China wants Danish daily to apologize for virus cartoon


COPENHAGEN, Denmark (AP) — China demanded Monday that a major Danish newspaper, which angered Muslims worldwide by publishing drawings of the Prophet Muhammad in 2005, apologizes for a cartoon on the new virus outbreak in China.

Jyllands-Posten’s chief editor, Jacob Nybroe, said the cartoon, which shows the Chinese flag with what resembles viruses instead of the normal stars, was not intended “to mock or ridicule China.”

In a statement, the Chinese Embassy in Copenhagen expressed its “strong indignation” and said the cartoon printed Monday “is an insult to China.” It added that the drawing “crossed the bottom line of civilized society and the ethical boundary of free speech, and offends human conscience.”

Nybroe said his newspaper “can’t apologize for something we don’t think is wrong … As far as I can see, there are two different types of cultural understanding here.”

Danish Prime Minister Mette Frederiksen said freedom of expression in Denmark includes cartoons.

“We have a very, very strong tradition in Denmark not only for freedom of expression, but also for satirical drawings, and we will have that in the future as well,” Frederiksen said. “It is a well-known Danish position, and we will not change that.”

Following the news of the Embassy demanding an apology, people commented on social media for and against the cartoons, with some noting Frederiksen’s comments that Denmark has freedom of expression while others demanded that the Danish daily apologizes.

China has confirmed more than 4,500 cases of a new virus, with more than 100 deaths. Most have been in the central city of Wuhan where the outbreak began in December.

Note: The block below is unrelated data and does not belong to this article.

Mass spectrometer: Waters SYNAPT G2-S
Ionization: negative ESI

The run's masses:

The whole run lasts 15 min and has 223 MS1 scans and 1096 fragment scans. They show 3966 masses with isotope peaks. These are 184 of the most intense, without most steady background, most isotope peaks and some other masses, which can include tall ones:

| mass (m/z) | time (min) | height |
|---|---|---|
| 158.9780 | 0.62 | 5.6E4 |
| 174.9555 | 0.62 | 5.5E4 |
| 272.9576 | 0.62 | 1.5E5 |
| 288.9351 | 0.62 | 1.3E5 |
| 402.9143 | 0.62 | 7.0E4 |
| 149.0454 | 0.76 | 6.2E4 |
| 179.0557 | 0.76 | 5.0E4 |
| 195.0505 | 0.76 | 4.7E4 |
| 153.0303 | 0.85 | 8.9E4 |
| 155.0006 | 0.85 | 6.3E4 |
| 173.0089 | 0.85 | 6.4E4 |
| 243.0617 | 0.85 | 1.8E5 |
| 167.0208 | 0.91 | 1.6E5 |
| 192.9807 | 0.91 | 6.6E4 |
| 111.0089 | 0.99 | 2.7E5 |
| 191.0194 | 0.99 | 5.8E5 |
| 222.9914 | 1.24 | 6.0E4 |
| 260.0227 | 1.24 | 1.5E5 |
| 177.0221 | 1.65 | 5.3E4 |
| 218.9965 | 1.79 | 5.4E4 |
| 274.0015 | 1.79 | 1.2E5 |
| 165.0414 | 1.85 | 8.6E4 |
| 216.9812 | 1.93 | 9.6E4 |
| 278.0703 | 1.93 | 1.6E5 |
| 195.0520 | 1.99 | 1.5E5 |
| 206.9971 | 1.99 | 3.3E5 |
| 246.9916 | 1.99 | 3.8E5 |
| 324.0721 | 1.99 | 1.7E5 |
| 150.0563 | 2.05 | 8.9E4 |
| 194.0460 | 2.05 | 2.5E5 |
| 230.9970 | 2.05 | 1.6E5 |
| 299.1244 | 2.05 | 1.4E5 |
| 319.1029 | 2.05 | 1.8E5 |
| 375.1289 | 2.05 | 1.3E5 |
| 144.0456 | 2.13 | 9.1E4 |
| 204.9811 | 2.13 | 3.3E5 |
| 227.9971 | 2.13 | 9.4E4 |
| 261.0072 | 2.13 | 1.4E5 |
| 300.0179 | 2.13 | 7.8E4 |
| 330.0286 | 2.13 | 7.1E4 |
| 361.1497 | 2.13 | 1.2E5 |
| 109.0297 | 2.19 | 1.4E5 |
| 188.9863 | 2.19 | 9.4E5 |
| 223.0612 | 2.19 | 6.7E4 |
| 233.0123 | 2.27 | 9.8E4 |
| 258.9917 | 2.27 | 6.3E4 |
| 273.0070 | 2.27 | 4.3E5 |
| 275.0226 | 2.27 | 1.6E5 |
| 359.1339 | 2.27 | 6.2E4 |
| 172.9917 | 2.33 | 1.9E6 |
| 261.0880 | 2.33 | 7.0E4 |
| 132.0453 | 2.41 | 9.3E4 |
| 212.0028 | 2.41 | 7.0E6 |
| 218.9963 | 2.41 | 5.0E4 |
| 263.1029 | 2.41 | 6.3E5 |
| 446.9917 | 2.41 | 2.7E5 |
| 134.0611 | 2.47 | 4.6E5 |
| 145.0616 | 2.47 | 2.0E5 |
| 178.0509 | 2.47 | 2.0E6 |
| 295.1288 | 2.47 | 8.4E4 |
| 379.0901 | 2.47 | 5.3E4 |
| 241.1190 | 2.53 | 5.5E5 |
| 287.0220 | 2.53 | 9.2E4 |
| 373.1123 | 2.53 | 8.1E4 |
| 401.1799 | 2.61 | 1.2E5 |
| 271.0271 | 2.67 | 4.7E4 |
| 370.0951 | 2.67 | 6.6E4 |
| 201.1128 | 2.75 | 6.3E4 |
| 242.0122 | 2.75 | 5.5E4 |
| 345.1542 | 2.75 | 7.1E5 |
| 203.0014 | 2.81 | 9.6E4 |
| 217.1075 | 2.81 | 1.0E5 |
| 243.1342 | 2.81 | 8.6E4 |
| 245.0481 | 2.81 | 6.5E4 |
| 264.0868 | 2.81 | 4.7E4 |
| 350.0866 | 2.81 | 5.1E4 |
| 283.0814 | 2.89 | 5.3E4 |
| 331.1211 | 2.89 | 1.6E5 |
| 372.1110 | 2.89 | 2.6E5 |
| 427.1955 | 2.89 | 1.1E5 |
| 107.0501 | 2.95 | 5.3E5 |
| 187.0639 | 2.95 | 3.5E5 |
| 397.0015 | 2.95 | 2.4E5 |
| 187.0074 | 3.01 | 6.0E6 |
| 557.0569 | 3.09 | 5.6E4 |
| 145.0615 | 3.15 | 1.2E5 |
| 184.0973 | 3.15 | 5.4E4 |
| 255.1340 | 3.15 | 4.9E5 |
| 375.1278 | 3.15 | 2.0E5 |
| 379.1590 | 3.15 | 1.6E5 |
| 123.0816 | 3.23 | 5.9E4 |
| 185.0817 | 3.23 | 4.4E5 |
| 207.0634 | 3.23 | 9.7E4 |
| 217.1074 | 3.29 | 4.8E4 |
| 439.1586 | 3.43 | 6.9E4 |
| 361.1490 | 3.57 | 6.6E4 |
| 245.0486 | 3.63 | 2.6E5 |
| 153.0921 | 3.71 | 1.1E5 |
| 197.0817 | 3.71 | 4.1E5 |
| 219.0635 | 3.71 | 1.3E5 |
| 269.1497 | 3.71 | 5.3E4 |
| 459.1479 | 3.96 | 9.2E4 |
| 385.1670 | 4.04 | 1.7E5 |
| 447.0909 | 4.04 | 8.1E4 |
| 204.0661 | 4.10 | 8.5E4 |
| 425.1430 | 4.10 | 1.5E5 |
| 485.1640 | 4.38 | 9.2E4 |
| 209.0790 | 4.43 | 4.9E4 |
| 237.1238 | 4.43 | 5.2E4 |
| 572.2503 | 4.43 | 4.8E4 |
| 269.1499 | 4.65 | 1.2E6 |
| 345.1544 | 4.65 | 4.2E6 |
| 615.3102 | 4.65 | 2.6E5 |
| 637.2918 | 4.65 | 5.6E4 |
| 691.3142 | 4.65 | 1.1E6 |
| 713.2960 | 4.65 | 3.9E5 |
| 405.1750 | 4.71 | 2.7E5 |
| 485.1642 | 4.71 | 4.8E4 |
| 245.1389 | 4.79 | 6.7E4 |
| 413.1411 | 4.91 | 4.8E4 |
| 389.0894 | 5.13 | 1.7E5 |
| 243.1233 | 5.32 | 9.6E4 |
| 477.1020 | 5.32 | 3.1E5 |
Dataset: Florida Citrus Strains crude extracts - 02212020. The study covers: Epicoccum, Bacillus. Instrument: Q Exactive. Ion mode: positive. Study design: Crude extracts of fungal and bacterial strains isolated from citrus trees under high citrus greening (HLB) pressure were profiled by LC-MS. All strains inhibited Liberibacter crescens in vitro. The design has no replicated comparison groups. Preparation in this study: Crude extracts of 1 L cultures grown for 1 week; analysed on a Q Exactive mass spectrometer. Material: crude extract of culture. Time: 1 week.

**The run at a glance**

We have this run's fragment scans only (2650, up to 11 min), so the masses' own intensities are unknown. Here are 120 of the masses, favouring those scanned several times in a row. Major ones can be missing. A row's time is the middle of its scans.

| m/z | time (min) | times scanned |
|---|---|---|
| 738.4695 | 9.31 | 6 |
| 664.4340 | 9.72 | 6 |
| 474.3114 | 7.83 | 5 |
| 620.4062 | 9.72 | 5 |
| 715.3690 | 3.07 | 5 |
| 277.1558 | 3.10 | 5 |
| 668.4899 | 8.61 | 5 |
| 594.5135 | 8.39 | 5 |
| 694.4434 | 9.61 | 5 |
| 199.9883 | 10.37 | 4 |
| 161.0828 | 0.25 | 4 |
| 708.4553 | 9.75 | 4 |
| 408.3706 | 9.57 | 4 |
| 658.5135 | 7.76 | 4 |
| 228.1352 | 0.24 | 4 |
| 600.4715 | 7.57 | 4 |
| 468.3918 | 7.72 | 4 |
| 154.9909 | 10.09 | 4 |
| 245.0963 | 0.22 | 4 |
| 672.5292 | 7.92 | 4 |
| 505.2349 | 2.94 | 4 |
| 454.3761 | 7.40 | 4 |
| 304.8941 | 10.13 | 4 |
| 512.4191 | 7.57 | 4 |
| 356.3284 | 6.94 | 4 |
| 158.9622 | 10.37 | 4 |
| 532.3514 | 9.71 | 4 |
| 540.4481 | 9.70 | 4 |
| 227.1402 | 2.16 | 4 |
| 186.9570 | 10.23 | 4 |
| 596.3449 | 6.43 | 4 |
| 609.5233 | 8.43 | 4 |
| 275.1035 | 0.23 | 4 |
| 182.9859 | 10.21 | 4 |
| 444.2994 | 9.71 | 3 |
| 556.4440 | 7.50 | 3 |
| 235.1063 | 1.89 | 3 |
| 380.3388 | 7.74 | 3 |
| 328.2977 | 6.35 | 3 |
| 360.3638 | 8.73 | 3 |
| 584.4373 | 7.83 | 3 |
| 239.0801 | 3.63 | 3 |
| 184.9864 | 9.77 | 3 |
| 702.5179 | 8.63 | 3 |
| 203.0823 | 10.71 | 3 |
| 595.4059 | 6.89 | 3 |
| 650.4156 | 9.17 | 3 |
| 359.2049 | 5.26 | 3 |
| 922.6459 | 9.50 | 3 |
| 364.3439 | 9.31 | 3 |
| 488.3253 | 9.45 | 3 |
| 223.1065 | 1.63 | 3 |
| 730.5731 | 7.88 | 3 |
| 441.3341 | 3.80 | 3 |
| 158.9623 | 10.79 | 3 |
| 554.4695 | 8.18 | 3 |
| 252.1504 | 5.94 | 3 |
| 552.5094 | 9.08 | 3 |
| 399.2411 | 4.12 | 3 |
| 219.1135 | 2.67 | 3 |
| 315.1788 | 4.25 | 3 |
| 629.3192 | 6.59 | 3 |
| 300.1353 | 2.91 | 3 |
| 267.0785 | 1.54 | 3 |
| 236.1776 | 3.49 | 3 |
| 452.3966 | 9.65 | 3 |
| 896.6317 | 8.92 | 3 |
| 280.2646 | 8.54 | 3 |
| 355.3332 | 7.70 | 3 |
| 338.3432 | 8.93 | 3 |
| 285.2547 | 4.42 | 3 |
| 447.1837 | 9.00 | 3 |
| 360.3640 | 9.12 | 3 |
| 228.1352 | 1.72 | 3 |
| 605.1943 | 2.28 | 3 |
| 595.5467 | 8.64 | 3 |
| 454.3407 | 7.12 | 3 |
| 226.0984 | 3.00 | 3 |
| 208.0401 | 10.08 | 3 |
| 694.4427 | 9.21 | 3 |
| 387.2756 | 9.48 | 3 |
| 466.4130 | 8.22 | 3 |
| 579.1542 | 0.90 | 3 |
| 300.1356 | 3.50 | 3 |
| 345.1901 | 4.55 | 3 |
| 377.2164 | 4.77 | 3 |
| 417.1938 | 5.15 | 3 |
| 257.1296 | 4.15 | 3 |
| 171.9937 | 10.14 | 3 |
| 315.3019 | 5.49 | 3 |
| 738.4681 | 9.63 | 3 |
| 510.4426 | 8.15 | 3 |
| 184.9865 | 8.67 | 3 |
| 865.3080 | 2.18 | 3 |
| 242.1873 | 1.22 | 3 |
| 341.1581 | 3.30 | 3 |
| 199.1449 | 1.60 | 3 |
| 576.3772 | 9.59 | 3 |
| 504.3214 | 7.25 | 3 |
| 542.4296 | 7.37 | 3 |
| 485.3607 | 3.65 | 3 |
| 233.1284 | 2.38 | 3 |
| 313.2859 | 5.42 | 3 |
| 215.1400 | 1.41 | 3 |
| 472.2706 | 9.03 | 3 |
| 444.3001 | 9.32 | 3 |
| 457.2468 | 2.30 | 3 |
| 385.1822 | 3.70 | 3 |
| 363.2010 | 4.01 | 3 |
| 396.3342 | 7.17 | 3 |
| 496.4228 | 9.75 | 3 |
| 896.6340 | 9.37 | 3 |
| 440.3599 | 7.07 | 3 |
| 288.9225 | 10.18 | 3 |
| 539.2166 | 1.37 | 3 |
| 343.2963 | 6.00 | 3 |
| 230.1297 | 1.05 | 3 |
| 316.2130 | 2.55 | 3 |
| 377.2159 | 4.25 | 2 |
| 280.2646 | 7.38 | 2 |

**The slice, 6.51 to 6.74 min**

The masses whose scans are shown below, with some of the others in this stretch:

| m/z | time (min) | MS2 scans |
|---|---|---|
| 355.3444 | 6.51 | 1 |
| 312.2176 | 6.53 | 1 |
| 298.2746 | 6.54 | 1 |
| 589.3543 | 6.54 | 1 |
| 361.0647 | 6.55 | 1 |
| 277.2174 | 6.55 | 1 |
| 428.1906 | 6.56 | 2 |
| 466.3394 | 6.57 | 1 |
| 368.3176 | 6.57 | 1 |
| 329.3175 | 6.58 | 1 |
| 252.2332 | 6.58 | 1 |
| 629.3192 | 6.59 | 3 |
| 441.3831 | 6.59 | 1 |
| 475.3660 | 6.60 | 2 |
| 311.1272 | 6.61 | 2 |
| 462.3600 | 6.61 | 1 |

In September 2005, Jyllands-Posten published 12 cartoons showing the Prophet Muhammad. This caused wide outrage among Muslims, who generally hold that any depiction of Muhammad is blasphemous, and prompted often violent protests.

Four months later, anti-Danish demonstrations were held in predominantly Muslim countries, some of which led to attacks on Danish and other Western embassies, while boycotts of Danish products were staged in the Middle East. One of the cartoonists was assaulted in his home and a terror attack against the newspaper’s Copenhagen office was foiled by the intelligence service.

The newspaper said it had wanted to test whether cartoonists would apply self-censorship when asked to portray Muhammad. No Danish laws were violated with the cartoons’ publication.


This story has been corrected to show that the Prophet Muhammad cartoons were published in 2005, not 2006.